By: Bruce Buchanan, Sebelist Buchanan Law

After an investigation by the U.S. Department of Labor's Wage and Hour Division (WHD), Chad C. Brown Inc. and its owner Chad Brown will pay a total of $1,617,673 in back wages, liquidated damages, and civil penalties for willful violations of the Fair Labor Standards Act (FLSA) and the labor provisions of the H-2B non-immigrant visa program.

WHD found the thoroughbred horse racing trainer and the company violated the H-2B program as follows:

Failing to pay the H-2B employees the wages they were offered;

Collecting payment from employees for visa costs, which should be paid by the employer;

Failing to reimburse employees' transportation and subsistence costs for travel from their home countries;

Misrepresenting to employees the availability of free housing;

Failing to disclose required information in a language understood by the employees; and

Failing to post a notice of employees' H-2B rights.

WHD also found the thoroughbred horse racing trainer and the company violated the FLSA by failing to pay grooms and hot walkers at Elmont and Saratoga, N.Y. overtime wages for all hours worked more than 40 hours in a work week and failing to keep required time and payroll records.

An H-2B stipulation and compliance agreement filed with the U.S. District Court for the Eastern District of New York requires Chad C. Brown Inc. to pay $918,682 in H-2B back wages to 86 employees and $76,981 in civil penalties to WHD. The company also agreed to institute and maintain a comprehensive H-2B compliance program, including designating a compliance officer to ensure compliance with the H-2B program throughout the season, and conduct orientation sessions to inform employees of the timekeeping system and their H-2B rights.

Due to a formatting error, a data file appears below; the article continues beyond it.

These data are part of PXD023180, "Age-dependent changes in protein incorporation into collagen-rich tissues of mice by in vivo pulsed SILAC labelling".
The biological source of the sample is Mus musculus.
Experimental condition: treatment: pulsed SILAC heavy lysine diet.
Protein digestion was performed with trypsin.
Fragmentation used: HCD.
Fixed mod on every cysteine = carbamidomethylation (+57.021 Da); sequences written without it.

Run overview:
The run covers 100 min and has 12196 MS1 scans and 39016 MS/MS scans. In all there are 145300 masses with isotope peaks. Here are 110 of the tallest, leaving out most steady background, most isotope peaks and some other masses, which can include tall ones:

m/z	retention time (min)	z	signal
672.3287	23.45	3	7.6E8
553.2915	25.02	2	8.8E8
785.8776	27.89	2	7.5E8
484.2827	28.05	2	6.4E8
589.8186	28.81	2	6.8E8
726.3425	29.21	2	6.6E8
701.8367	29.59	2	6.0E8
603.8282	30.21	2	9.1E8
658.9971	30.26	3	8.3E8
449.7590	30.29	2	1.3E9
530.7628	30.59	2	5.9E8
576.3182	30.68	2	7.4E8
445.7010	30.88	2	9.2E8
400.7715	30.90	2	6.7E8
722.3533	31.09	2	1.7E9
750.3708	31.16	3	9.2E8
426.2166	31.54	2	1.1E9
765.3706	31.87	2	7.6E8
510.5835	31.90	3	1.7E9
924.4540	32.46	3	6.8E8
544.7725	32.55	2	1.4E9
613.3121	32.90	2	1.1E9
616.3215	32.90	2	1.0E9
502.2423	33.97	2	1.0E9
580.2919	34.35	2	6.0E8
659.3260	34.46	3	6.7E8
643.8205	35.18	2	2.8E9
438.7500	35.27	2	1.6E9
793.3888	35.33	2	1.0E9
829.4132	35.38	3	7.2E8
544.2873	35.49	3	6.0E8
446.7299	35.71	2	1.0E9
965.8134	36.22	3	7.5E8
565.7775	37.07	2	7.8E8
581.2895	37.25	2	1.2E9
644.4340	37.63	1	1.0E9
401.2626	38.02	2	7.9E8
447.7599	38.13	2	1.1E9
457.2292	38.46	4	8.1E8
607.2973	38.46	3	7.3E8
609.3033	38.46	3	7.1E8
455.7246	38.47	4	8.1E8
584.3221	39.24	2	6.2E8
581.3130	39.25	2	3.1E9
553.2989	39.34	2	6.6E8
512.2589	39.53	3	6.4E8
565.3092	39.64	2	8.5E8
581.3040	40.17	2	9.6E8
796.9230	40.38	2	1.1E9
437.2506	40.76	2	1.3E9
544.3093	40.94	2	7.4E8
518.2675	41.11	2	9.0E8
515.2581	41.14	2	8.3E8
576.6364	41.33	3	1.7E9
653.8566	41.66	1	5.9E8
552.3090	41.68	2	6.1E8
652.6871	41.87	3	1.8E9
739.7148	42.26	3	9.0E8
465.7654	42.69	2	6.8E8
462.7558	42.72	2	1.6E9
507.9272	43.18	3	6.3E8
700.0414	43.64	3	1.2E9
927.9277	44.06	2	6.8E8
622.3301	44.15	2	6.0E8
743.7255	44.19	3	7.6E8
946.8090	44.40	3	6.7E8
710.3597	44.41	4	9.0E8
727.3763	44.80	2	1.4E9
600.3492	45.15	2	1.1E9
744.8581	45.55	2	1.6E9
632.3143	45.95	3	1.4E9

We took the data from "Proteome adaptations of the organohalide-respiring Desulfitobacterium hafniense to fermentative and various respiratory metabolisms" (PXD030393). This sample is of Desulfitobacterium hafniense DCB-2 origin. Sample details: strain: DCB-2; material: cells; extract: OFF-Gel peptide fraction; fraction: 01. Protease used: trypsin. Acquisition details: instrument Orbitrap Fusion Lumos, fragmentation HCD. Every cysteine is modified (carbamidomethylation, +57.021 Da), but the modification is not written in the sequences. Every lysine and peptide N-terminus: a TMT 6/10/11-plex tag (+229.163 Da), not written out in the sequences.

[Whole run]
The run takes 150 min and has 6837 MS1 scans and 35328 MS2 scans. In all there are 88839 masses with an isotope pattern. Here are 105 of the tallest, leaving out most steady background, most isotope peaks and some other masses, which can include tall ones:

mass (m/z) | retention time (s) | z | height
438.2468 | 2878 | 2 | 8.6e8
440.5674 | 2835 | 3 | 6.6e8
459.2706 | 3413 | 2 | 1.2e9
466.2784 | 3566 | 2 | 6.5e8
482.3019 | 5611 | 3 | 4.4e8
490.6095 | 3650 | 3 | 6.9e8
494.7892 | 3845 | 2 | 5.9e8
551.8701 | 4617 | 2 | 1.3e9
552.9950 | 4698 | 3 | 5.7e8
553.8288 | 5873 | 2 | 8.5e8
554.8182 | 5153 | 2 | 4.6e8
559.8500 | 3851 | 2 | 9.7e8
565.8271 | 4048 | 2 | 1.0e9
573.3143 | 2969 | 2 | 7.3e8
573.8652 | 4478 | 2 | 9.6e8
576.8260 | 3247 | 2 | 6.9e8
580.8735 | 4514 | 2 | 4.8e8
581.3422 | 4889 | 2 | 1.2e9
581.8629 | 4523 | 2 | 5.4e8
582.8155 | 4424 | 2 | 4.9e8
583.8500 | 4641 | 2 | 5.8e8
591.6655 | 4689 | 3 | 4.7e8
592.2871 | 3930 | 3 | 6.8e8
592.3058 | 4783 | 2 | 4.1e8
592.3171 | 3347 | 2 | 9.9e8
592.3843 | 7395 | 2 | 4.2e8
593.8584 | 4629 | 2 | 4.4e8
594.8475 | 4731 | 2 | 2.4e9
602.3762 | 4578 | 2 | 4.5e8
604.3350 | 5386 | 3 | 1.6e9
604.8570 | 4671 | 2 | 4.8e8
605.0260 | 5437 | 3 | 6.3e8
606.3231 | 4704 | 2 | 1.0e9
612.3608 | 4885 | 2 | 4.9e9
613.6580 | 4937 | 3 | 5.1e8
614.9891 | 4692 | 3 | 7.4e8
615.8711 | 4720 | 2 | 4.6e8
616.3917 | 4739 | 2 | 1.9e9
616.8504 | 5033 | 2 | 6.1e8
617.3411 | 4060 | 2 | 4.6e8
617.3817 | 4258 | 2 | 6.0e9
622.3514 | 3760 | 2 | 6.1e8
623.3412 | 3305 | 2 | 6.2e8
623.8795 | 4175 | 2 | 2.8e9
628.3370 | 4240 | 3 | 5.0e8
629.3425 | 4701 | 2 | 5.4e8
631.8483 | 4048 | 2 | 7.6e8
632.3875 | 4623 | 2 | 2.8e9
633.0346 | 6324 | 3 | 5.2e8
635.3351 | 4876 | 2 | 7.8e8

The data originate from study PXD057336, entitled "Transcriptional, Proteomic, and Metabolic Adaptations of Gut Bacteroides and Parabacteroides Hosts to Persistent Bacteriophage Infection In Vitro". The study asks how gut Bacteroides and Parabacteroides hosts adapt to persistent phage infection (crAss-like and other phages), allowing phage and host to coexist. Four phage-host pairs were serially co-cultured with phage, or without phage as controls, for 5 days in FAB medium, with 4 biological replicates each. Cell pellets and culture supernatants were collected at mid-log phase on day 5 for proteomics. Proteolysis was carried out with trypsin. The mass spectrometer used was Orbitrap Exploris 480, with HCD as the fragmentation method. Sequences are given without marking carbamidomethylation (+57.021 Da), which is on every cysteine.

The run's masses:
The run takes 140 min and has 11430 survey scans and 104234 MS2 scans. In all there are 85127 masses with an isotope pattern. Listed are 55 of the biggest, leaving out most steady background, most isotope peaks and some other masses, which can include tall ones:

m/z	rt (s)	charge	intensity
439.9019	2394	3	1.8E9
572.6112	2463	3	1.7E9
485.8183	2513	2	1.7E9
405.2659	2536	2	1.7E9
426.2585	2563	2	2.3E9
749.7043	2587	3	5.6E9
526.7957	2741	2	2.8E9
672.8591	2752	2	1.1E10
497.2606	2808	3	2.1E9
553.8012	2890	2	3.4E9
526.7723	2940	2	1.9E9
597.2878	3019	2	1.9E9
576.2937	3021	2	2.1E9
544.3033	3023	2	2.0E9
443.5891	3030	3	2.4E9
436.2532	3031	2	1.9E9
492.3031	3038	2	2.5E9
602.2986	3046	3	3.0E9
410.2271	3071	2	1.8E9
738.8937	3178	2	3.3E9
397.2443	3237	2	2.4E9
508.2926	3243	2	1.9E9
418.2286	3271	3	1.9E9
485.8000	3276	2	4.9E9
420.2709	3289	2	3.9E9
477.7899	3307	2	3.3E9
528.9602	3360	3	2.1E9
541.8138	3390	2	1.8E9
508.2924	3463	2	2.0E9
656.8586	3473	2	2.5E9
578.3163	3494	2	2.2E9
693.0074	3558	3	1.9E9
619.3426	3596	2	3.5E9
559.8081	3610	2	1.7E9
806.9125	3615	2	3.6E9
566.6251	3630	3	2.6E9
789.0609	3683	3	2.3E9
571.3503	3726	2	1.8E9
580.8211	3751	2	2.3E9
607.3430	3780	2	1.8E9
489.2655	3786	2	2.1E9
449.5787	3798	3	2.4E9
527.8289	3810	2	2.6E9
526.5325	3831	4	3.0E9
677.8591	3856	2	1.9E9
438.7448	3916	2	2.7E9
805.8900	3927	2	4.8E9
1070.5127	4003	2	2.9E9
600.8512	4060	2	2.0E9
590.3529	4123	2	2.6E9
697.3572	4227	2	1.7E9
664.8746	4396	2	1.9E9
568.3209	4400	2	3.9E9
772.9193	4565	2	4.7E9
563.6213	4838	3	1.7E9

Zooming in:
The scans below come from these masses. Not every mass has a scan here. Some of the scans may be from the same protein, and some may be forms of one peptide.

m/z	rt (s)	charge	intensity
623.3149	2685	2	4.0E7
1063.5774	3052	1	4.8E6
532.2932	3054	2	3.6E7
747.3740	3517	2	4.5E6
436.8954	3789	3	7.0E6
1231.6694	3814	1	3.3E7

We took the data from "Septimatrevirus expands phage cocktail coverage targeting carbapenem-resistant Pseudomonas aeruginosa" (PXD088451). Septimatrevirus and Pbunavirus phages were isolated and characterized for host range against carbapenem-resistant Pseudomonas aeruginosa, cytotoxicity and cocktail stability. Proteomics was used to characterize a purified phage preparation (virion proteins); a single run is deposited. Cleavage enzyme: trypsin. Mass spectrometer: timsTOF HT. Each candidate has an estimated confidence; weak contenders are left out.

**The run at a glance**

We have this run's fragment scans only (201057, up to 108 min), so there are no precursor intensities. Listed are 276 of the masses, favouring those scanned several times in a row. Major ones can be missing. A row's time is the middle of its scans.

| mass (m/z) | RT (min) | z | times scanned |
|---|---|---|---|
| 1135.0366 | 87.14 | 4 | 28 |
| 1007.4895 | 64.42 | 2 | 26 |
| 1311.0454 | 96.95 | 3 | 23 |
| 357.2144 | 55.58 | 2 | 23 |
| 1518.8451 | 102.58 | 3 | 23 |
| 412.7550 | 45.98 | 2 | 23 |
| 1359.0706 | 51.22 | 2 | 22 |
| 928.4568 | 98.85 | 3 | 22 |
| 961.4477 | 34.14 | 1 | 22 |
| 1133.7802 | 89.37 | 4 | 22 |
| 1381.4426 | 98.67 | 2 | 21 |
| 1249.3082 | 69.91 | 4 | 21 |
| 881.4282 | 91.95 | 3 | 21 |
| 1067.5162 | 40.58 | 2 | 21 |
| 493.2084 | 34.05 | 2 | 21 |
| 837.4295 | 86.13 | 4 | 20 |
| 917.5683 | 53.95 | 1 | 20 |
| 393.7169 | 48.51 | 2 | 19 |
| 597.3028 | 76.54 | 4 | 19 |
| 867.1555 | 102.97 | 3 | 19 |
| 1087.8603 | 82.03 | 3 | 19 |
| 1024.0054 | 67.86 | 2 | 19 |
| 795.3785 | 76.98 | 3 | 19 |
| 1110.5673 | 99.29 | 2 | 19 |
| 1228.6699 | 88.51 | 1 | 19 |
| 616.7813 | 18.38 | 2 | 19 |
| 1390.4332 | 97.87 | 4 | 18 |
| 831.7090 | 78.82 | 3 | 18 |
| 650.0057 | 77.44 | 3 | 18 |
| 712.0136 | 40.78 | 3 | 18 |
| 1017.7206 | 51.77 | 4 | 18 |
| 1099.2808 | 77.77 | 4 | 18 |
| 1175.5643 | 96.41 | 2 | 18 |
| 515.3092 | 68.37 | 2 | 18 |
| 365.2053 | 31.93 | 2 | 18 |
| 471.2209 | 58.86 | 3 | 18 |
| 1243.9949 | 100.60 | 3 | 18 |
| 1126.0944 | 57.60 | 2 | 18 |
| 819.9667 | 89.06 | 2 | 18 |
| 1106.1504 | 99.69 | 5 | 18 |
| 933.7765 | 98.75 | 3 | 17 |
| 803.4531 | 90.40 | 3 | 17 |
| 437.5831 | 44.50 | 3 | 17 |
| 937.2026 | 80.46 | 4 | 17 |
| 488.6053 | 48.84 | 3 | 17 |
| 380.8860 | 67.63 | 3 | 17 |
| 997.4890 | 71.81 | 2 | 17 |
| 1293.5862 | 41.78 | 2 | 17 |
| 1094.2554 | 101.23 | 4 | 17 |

A complaint and consent judgment also ordered the defendants to pay $575,233; $287,616 in back wages and an equal amount in liquidated damages – to 150 employees and pay $46,776 in civil penalties to WHD for the FLSA violations. The judgment also requires them to implement and use an electronic timekeeping system to ensure accurate tracking of employees' work hours, and train certain supervisory employees on the requirements of the FLSA and the H-2B provisions of the Immigration and Nationality Act (INA).